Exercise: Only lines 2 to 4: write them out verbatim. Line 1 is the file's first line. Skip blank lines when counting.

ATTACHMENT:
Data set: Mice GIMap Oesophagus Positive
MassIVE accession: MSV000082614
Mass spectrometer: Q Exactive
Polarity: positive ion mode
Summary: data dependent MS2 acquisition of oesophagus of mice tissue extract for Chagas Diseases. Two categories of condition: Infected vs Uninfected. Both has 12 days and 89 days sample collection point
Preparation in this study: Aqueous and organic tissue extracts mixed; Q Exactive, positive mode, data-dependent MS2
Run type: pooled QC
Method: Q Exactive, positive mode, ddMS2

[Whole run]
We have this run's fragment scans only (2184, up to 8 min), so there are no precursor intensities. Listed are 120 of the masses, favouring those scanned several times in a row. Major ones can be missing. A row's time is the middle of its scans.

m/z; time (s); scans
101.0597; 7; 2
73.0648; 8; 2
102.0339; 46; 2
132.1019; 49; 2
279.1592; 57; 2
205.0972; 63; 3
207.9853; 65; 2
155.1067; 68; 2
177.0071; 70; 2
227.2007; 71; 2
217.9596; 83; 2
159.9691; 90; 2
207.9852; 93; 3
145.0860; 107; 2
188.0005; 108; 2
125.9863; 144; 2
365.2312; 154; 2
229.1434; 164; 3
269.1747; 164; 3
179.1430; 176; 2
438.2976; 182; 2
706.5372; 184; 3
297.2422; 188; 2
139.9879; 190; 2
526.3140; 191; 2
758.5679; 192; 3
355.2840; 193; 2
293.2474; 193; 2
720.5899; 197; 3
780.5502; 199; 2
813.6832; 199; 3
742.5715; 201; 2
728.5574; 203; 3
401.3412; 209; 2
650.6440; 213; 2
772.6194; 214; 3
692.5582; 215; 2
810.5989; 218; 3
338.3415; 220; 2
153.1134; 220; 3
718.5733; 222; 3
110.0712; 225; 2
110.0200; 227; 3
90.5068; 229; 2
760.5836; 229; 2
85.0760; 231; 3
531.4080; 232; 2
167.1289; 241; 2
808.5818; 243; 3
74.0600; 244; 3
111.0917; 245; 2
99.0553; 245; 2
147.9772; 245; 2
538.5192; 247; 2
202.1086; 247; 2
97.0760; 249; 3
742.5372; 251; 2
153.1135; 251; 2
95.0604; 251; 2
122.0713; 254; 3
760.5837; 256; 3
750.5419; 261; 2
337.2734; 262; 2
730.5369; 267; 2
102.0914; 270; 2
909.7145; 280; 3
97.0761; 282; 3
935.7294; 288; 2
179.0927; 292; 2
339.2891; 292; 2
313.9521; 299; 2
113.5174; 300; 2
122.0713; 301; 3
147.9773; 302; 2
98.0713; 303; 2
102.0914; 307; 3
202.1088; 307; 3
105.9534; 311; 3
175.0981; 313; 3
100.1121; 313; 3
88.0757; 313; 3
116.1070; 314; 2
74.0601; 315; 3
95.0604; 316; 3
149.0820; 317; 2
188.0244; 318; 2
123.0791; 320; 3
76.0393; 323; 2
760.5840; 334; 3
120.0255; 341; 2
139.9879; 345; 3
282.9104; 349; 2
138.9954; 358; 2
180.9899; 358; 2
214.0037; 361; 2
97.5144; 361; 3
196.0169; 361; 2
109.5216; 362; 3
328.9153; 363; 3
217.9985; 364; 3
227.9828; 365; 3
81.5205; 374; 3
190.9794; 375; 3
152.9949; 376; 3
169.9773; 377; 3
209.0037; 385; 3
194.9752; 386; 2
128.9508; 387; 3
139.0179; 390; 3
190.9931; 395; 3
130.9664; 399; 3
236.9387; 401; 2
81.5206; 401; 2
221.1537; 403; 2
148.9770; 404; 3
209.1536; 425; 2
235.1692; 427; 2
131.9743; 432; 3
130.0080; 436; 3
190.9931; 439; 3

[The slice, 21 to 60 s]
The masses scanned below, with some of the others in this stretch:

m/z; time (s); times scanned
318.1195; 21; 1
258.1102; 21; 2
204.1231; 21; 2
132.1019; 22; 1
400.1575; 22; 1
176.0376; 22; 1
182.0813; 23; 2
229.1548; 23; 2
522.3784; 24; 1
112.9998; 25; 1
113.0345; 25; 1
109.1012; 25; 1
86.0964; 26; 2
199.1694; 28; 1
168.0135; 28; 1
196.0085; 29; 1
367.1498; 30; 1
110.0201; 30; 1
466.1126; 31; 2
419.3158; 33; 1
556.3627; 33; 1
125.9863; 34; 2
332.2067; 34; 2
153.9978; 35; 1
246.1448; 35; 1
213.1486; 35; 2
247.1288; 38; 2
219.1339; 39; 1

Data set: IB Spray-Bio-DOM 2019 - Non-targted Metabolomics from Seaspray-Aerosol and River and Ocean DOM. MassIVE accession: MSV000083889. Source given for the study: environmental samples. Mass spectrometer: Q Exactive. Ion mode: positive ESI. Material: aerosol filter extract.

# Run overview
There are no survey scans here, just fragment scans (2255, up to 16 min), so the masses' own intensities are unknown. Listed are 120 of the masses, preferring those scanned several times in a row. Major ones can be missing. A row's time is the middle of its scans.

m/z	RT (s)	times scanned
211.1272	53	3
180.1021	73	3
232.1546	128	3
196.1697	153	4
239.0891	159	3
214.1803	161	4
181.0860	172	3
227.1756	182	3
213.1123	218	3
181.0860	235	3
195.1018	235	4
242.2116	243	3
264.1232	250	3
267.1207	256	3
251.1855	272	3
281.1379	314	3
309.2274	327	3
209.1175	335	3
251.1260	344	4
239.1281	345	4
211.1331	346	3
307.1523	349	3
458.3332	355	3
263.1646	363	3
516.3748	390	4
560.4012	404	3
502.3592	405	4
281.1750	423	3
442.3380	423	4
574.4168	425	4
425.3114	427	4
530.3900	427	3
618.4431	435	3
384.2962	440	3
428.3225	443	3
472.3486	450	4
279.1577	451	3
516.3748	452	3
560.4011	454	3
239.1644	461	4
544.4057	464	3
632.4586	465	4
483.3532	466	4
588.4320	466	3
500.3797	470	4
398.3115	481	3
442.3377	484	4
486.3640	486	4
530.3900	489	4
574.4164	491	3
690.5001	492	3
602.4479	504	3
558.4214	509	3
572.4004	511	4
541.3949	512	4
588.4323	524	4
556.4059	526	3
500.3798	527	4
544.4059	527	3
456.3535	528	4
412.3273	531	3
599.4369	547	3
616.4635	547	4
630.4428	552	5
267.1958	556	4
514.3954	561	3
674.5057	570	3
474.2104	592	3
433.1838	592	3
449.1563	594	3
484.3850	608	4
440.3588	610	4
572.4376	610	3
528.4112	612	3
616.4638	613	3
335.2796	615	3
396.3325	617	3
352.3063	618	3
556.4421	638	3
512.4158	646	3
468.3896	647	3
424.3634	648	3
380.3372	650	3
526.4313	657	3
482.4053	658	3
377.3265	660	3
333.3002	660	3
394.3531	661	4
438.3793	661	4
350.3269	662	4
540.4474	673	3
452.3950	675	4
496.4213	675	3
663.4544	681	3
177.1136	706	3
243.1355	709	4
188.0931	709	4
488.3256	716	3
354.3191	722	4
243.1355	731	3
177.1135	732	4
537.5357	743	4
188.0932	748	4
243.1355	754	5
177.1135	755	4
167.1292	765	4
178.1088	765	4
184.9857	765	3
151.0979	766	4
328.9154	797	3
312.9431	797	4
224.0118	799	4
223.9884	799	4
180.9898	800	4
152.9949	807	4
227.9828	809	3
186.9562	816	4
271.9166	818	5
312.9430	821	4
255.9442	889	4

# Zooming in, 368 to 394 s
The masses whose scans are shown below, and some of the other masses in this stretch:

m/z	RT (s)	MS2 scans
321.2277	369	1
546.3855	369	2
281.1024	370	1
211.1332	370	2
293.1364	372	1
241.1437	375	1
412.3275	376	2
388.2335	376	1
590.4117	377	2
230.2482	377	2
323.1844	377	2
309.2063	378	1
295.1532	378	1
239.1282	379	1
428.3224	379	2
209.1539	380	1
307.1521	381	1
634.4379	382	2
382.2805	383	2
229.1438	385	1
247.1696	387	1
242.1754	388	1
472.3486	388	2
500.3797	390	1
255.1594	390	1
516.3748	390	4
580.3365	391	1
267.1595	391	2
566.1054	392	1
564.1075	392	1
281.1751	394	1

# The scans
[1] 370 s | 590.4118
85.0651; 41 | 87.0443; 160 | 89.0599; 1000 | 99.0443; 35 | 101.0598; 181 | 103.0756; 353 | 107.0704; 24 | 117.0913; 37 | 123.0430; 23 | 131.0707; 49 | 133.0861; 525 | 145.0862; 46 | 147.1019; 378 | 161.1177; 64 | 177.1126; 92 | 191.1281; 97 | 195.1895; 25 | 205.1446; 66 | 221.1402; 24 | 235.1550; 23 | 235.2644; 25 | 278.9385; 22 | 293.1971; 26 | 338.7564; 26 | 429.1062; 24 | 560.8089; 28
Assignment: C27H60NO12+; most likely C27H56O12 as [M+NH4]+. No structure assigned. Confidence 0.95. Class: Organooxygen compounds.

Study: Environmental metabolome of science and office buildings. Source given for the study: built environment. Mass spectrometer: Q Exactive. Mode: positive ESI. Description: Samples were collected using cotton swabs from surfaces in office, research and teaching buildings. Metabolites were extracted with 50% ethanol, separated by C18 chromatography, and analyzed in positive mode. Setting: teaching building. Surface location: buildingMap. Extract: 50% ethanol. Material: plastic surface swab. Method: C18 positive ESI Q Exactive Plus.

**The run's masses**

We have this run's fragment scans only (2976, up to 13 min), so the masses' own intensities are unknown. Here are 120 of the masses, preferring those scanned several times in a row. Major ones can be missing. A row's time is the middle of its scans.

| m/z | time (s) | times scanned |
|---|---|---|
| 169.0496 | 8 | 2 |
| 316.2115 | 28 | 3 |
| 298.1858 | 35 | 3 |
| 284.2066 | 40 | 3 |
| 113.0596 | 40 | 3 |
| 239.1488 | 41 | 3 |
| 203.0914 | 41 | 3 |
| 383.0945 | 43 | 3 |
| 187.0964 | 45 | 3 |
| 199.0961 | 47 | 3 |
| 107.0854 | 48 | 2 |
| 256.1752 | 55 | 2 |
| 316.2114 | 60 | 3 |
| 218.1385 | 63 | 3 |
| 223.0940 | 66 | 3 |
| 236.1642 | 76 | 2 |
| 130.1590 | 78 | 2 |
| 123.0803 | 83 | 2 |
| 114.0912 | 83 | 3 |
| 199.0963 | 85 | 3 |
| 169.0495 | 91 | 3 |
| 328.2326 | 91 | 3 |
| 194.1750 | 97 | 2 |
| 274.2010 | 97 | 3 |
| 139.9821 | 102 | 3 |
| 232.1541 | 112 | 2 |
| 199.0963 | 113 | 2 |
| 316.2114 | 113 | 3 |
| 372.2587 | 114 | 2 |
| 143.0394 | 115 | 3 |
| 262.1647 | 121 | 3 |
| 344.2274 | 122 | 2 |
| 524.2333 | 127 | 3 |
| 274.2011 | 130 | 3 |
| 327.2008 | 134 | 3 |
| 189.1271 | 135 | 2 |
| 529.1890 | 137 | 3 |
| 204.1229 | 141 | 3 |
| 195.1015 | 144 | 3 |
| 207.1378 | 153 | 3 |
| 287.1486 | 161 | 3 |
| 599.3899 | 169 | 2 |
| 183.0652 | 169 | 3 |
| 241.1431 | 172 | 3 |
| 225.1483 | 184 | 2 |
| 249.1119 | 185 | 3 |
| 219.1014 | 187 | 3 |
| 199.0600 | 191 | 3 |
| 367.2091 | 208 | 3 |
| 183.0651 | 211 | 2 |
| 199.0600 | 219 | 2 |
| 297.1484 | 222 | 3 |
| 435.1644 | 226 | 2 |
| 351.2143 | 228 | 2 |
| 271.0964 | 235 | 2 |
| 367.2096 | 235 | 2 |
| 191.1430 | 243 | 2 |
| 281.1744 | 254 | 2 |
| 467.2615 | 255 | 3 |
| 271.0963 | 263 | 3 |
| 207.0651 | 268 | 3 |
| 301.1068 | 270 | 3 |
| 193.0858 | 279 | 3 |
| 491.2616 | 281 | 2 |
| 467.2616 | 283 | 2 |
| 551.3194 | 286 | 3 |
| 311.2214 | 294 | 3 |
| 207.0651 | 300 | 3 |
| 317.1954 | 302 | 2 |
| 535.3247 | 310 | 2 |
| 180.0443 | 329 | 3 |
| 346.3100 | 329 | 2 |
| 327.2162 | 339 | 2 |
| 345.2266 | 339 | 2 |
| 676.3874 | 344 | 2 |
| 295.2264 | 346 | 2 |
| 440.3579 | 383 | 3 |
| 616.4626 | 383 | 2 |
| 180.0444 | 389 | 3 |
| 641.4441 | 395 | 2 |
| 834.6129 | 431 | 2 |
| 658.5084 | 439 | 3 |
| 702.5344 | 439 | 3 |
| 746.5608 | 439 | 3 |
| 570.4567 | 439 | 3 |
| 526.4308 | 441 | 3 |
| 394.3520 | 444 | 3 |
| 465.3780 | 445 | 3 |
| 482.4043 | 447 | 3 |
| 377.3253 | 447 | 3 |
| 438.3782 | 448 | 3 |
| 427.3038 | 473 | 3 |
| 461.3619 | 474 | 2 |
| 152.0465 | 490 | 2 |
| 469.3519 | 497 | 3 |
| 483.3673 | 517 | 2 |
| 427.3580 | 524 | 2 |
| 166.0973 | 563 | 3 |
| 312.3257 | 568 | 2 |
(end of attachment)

MassIVE accession: MSV000082614
Mass spectrometer: Q Exactive
Polarity: positive ion mode